BEIRUT — With the Syrian war reported to be spilling over the Lebanese border on Monday, United Nations investigators said civilians are bearing the brunt of indiscriminate air and ground assaults in the fighting over the future of President Bashar Assad.
The report was presented to the United Nations Human Rights Council in Geneva by Paulo Pinheiro, the Brazilian investigator leading a UN commission of inquiry.
Pinheiro told the council that there had been a sharp escalation in indiscriminate attacks by government forces against civilians and that the commission had collected “a formidable and extraordinary body of evidence” against those responsible.
Pinheiro said the fighting also was marked by an increasing presence of “foreign elements,” including jihadist militants. Some of them joined antigovernment forces and some operated independently, he said, observing that “such elements tend to push antigovernment fighters toward more radical positions.”
Very little was known about the origins or character of these groups, Pinheiro said later, but the panel included a reference to them in its report to draw international attention to what he described as “one of the most alarming and scariest aspects” of the conflict. “They have their own agenda. They are sort of loose cannons,” Pinheiro said.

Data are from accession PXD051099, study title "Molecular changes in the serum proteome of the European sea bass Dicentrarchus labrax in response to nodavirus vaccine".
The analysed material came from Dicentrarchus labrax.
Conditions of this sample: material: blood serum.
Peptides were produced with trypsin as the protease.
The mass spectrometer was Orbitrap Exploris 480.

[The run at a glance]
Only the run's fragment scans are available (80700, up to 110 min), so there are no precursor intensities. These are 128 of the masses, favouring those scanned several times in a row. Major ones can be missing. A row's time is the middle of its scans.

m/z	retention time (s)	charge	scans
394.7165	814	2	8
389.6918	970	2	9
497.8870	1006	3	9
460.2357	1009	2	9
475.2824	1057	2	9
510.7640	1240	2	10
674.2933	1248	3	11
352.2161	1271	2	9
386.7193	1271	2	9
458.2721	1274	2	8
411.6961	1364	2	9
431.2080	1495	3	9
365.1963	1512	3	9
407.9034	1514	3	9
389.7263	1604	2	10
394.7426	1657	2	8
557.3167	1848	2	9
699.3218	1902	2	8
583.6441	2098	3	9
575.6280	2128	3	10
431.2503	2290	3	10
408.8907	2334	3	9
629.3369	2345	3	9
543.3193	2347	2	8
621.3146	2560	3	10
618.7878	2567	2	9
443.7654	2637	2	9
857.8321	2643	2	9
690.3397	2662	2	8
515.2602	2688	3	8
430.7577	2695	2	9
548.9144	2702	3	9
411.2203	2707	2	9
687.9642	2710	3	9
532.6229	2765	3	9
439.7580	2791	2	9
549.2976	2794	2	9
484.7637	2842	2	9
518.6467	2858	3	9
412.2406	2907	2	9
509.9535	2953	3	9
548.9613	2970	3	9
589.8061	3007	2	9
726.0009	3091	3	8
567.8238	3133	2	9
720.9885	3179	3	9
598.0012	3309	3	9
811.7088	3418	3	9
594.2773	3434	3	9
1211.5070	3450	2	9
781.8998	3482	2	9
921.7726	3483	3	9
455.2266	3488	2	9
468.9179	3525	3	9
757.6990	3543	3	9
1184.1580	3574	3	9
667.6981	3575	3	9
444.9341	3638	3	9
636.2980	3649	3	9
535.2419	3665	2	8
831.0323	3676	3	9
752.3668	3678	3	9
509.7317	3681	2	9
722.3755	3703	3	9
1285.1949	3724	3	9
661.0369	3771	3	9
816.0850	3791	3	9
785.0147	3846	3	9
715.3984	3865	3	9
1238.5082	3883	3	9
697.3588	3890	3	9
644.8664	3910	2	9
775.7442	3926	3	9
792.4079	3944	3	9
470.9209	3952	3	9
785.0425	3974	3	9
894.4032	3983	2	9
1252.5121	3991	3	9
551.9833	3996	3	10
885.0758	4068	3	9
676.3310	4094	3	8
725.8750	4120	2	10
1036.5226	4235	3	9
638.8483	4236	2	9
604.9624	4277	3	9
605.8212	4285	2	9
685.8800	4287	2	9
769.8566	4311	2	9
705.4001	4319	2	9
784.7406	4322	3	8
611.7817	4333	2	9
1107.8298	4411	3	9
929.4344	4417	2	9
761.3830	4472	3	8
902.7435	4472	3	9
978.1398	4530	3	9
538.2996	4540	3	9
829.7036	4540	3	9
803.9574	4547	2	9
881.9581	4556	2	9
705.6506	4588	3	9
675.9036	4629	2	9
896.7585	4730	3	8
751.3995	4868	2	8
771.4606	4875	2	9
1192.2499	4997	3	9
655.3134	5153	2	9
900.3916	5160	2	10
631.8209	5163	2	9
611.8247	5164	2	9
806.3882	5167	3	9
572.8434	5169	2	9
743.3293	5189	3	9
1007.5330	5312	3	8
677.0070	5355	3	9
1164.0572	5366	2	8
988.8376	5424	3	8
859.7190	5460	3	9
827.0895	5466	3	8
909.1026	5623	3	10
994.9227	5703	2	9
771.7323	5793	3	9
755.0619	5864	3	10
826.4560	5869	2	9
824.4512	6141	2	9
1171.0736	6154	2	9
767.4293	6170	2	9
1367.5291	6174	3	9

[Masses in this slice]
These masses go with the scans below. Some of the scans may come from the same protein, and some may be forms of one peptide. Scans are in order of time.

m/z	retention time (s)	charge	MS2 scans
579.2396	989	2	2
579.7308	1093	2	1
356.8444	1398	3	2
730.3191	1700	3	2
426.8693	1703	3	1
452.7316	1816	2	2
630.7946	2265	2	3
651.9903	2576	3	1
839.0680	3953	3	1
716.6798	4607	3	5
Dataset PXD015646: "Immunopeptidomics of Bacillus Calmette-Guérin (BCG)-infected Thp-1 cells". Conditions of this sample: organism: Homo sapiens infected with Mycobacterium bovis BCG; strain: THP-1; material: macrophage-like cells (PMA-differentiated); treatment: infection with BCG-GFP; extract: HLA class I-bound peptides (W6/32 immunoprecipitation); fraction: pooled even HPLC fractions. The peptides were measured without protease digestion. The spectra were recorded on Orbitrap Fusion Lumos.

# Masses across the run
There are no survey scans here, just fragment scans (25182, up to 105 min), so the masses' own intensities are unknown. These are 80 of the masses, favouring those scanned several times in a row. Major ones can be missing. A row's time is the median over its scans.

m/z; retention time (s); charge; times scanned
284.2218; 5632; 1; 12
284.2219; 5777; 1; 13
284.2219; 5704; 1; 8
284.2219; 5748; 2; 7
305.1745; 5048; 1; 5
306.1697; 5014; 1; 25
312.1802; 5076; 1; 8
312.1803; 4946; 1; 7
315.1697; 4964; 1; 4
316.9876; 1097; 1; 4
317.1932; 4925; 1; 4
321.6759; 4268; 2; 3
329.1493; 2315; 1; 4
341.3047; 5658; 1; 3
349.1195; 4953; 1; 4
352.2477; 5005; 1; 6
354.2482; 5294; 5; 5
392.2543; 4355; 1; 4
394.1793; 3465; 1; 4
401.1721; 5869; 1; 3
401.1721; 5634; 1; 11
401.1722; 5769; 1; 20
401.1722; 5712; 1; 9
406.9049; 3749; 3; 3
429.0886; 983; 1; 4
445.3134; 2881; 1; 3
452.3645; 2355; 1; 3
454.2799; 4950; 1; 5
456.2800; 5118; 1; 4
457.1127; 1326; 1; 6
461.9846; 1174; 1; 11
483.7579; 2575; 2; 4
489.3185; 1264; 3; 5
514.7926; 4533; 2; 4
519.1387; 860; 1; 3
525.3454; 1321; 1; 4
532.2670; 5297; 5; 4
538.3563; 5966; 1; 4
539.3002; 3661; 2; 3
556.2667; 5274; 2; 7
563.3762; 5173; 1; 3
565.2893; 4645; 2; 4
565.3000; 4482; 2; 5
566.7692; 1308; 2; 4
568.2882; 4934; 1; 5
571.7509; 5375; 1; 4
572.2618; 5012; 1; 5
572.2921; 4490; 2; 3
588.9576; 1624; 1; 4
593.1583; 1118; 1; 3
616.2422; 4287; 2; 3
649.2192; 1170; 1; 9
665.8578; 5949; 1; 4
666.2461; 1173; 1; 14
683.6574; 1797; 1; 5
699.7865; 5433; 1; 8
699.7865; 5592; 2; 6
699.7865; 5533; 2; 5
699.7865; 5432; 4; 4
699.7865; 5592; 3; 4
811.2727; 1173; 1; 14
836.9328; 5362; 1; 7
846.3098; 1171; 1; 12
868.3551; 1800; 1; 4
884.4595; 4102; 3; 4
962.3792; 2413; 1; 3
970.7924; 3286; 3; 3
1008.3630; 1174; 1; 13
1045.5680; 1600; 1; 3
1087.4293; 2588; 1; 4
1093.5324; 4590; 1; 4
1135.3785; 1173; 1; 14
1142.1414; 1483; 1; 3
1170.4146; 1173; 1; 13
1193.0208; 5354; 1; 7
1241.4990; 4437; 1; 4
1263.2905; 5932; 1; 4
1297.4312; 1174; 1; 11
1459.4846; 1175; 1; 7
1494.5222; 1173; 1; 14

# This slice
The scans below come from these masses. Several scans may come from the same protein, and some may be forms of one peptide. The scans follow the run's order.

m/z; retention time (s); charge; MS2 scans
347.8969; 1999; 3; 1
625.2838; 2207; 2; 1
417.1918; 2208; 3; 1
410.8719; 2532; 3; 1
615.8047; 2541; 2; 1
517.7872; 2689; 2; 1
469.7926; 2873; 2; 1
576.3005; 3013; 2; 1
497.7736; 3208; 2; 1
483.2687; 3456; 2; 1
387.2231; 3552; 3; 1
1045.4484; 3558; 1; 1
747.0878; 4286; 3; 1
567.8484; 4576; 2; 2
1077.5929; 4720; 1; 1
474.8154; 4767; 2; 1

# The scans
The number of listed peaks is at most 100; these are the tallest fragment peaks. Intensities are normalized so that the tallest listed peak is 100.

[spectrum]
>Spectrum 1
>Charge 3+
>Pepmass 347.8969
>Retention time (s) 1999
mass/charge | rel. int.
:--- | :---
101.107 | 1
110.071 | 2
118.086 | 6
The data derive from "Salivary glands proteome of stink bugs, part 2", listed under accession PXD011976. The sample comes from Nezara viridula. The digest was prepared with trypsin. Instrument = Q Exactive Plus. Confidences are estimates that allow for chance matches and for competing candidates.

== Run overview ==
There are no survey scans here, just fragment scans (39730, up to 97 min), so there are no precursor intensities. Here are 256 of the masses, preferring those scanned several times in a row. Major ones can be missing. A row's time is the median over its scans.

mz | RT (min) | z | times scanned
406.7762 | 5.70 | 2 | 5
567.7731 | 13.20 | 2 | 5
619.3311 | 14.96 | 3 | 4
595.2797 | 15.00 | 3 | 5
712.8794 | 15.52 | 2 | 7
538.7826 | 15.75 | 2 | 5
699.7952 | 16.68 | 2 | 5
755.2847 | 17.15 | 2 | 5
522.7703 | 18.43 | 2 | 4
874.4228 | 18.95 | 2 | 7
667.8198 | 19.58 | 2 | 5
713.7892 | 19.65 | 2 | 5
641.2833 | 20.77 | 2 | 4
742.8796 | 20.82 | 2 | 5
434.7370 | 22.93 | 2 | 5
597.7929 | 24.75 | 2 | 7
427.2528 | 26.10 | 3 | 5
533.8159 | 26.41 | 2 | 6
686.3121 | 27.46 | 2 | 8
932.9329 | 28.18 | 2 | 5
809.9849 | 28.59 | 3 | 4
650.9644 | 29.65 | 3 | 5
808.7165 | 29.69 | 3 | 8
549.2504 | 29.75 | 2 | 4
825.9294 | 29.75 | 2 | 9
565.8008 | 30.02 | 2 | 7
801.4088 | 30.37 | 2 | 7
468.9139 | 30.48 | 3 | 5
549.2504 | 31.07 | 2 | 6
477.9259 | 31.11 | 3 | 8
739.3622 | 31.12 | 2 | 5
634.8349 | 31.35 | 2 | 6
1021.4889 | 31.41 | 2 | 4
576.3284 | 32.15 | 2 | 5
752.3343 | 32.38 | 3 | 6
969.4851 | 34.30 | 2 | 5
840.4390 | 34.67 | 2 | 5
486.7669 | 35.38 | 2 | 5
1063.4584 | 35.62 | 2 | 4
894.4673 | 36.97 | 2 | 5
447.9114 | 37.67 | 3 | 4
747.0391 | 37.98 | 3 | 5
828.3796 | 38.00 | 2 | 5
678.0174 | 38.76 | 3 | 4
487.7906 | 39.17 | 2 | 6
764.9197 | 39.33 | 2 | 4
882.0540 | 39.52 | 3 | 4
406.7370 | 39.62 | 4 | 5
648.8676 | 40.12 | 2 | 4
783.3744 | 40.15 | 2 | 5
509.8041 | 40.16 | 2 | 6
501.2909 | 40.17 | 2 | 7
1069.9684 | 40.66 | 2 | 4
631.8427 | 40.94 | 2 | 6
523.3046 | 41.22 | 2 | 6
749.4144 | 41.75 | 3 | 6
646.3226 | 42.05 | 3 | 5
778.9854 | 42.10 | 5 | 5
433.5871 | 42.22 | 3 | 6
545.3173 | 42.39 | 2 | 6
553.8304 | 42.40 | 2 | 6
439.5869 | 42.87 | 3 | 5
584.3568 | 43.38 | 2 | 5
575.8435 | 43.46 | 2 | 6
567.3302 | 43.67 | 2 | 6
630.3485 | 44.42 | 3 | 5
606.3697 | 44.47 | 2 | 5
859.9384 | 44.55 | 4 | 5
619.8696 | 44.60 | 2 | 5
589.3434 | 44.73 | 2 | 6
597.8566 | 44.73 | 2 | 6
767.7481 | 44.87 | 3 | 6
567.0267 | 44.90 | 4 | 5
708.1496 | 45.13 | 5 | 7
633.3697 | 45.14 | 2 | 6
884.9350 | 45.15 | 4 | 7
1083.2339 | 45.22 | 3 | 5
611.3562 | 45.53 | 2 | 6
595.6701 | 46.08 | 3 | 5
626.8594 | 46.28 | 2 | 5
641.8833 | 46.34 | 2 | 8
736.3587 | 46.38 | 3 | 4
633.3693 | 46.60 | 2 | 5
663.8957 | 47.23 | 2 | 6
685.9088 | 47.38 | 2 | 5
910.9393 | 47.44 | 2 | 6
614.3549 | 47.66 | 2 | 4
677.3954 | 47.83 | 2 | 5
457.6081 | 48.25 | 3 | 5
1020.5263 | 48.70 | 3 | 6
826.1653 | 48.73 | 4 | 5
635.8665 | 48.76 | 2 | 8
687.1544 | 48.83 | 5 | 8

Outside groups involved in the violence ‘have their own agenda. They are sort of loose cannons.’
The militants appeared to be involved with attacks and explosions similar to the activities of militants in neighboring countries, he added. The longer the Syrian conflict lasts, he said, “the more of these kind of people will be present opportunistically taking advantage of the conflict.”
The human rights report, completed last month, found that both government and antigovernment forces committed war crimes and crimes against humanity. Pinheiro said that the evidence could support future action by national or international courts.
Pinheiro recommended that this evidence should be sent to the Security Council, which has the authority to refer the abuses to the International Criminal Court. Underscoring the reach of the conflict and its regional perils, Lebanon’s Ministry of Information said that the Syrian Air Force had raided an area near the Syrian-Lebanese border at about noon on Monday.
Lebanese security officials said four missiles fired by two Syrian warplanes landed on Lebanese territory in the raid on Monday, hitting a remote area on the edge of the Lebanese border town of Ersal, the Associated Press reported.
“I saw lots of smoke,” said a resident of Ersal, a carpenter who identified himself only as Zaher. He said fighting started late on Sunday when opposition fighters seeking Assad’s overthrow attacked Syrian soldiers just across the border. The opposition fighters fled into Lebanese territory, followed by helicopters firing missiles.
In his remarks to the Human Rights Council, Pinheiro said the antigovernment Free Syrian Army appeared to have adopted a code of ethics but that groups affiliated with it were reported to have summarily executed 21 government soldiers in Aleppo earlier this month.
He also reported a dramatic increase in sectarian tensions.